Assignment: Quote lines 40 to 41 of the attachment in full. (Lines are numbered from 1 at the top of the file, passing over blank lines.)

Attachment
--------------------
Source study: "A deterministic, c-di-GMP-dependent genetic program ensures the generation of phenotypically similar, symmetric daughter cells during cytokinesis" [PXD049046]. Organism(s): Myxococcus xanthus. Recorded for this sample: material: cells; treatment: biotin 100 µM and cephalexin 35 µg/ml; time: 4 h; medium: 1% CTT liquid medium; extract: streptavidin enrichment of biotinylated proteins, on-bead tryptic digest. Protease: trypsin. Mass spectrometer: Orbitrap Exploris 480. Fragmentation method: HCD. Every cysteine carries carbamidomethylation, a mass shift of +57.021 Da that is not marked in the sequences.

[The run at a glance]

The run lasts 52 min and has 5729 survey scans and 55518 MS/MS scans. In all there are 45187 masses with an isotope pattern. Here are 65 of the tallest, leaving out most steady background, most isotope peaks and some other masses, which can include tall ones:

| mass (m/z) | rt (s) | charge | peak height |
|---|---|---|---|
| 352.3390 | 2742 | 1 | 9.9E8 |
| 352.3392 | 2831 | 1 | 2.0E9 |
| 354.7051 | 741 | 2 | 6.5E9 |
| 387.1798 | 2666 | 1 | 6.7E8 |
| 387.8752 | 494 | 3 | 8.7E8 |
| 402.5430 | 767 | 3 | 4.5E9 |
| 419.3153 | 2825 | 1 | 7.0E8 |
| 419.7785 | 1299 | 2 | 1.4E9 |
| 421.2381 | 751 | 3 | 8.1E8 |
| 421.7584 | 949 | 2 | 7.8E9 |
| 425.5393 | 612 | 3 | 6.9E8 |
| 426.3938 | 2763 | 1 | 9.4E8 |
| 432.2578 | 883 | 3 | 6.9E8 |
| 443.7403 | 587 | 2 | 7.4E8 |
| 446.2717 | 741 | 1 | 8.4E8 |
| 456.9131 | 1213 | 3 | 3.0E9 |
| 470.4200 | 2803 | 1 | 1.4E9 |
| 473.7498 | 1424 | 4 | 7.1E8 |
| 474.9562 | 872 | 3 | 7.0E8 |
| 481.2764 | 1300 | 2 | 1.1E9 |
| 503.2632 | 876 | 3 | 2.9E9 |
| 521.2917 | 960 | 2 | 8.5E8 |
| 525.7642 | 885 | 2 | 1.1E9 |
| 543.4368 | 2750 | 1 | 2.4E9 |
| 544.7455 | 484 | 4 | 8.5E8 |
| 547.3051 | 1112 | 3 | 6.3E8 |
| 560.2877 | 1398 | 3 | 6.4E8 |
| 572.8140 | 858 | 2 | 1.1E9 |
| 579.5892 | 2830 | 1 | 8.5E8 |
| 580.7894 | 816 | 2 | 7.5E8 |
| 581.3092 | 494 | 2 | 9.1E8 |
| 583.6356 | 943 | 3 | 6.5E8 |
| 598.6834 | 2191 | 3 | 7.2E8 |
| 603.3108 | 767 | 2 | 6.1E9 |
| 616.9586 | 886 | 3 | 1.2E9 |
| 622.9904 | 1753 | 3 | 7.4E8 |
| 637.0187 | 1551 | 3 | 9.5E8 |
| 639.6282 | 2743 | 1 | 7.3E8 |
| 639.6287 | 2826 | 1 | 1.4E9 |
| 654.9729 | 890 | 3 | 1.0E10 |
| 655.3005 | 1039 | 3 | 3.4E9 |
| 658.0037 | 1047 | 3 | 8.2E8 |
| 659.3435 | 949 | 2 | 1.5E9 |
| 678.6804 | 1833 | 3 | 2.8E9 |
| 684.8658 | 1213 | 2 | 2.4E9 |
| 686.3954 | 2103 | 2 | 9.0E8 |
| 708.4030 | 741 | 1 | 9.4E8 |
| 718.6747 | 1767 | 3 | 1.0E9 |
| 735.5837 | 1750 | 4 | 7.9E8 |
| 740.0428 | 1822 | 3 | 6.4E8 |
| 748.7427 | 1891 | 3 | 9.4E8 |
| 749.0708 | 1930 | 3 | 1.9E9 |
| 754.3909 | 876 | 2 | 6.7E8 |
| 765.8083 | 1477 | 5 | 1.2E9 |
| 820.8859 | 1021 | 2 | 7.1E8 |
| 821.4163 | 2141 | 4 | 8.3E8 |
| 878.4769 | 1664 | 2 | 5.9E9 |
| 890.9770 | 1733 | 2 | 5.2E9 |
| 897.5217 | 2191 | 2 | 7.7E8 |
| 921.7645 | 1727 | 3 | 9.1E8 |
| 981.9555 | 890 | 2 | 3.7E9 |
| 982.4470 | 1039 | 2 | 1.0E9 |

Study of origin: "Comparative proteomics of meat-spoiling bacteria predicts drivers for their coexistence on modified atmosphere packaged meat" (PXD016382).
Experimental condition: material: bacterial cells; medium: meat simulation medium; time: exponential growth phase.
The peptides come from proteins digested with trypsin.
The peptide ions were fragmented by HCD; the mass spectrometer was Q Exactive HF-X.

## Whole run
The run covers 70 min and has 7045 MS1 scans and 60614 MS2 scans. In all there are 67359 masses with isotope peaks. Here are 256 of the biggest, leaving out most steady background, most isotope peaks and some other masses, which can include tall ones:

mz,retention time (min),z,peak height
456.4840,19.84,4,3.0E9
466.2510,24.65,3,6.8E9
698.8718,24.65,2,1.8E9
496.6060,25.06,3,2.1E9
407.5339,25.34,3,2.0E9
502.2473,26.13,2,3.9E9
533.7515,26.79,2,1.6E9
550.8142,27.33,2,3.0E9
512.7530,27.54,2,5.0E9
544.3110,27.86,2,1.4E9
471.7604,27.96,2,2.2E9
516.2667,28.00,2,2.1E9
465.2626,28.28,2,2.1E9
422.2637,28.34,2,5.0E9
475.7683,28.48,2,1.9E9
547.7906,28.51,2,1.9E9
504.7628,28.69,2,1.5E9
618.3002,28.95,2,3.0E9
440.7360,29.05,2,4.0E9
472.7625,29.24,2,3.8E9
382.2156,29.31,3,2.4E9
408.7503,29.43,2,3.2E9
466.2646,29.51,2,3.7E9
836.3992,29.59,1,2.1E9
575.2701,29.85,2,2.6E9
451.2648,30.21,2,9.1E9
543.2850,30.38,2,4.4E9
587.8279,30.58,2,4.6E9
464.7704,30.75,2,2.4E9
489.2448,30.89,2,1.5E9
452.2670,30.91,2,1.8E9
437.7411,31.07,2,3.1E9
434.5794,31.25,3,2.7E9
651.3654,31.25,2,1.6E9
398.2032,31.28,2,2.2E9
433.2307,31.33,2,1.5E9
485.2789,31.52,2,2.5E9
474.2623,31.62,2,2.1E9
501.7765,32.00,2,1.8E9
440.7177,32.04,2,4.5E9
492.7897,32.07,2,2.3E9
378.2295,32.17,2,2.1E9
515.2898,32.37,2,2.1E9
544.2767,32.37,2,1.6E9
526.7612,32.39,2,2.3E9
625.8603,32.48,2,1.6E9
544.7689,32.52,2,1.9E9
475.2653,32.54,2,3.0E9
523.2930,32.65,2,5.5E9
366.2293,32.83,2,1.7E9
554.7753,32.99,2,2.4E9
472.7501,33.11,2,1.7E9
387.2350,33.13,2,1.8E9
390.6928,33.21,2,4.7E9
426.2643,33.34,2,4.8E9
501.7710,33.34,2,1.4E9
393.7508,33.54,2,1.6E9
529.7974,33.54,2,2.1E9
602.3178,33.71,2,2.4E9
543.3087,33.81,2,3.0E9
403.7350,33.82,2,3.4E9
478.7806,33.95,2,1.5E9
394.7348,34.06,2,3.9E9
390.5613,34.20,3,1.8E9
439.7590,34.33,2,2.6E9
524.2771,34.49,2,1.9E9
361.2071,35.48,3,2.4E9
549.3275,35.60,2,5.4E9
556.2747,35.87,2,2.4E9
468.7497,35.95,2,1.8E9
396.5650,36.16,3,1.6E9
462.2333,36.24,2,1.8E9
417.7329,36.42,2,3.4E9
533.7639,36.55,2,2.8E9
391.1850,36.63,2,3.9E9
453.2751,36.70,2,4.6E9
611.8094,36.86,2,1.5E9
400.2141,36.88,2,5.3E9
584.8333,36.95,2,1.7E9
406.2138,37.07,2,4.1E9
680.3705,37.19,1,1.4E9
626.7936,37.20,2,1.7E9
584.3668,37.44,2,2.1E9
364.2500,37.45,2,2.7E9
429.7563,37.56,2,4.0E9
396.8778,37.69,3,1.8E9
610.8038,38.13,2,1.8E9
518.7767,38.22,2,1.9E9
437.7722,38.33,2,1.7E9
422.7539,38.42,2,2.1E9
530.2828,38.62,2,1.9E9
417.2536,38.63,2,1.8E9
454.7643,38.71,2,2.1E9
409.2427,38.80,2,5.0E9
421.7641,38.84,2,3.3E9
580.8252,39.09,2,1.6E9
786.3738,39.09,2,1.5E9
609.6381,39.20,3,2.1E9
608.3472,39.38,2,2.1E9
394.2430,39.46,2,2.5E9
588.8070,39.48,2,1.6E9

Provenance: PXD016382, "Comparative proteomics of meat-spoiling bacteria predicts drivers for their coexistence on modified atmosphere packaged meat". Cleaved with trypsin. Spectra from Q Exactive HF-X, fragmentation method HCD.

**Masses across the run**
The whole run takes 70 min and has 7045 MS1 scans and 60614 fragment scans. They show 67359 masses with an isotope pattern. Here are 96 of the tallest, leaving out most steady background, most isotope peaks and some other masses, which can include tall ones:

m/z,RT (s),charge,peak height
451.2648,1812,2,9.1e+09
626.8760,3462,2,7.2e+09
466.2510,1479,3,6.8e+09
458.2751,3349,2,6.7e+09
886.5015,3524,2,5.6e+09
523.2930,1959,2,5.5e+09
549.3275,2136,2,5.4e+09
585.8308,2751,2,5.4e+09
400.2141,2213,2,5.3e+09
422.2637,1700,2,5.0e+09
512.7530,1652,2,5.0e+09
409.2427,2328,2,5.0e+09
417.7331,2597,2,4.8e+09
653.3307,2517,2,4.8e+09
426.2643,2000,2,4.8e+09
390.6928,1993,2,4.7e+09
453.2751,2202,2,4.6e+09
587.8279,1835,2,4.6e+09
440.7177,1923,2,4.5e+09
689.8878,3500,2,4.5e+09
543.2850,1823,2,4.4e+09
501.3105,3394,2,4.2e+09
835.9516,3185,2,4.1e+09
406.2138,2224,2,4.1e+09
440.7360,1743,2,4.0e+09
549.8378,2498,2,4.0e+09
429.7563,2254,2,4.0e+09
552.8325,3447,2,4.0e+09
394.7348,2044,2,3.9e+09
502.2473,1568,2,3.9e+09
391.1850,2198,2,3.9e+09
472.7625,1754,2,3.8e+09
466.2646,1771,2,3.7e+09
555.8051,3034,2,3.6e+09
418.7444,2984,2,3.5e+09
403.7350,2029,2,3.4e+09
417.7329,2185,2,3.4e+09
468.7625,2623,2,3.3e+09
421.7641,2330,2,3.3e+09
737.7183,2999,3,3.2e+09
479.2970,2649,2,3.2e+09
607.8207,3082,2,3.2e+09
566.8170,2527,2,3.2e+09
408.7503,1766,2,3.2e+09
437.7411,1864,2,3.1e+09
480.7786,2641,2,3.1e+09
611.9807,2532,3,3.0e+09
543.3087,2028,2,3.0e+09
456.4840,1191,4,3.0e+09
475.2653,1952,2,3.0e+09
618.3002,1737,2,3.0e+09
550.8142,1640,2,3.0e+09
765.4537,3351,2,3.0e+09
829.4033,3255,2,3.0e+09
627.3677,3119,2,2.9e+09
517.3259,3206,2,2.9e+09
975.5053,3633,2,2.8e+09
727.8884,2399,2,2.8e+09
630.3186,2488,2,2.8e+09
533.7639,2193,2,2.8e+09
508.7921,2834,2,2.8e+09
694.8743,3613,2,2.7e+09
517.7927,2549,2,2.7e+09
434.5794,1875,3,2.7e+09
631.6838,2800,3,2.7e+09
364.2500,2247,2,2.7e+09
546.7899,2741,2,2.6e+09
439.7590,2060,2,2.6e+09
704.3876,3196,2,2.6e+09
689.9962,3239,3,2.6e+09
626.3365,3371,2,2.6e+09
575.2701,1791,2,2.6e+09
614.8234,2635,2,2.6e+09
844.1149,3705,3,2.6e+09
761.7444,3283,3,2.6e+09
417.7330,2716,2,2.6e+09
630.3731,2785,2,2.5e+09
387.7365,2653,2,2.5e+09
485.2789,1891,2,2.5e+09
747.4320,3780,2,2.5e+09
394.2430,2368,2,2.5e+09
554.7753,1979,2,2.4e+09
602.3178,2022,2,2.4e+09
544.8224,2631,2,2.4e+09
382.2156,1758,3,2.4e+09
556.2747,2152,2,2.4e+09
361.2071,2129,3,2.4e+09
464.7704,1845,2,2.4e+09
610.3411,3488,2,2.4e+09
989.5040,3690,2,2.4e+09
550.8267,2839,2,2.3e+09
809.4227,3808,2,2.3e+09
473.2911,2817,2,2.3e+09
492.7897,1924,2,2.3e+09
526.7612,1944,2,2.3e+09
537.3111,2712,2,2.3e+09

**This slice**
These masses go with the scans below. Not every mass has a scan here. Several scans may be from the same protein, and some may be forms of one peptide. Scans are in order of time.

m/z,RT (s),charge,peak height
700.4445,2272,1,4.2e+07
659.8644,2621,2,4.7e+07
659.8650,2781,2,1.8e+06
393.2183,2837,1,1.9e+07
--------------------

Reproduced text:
| 616.9586 | 886 | 3 | 1.2E9 |
| 622.9904 | 1753 | 3 | 7.4E8 |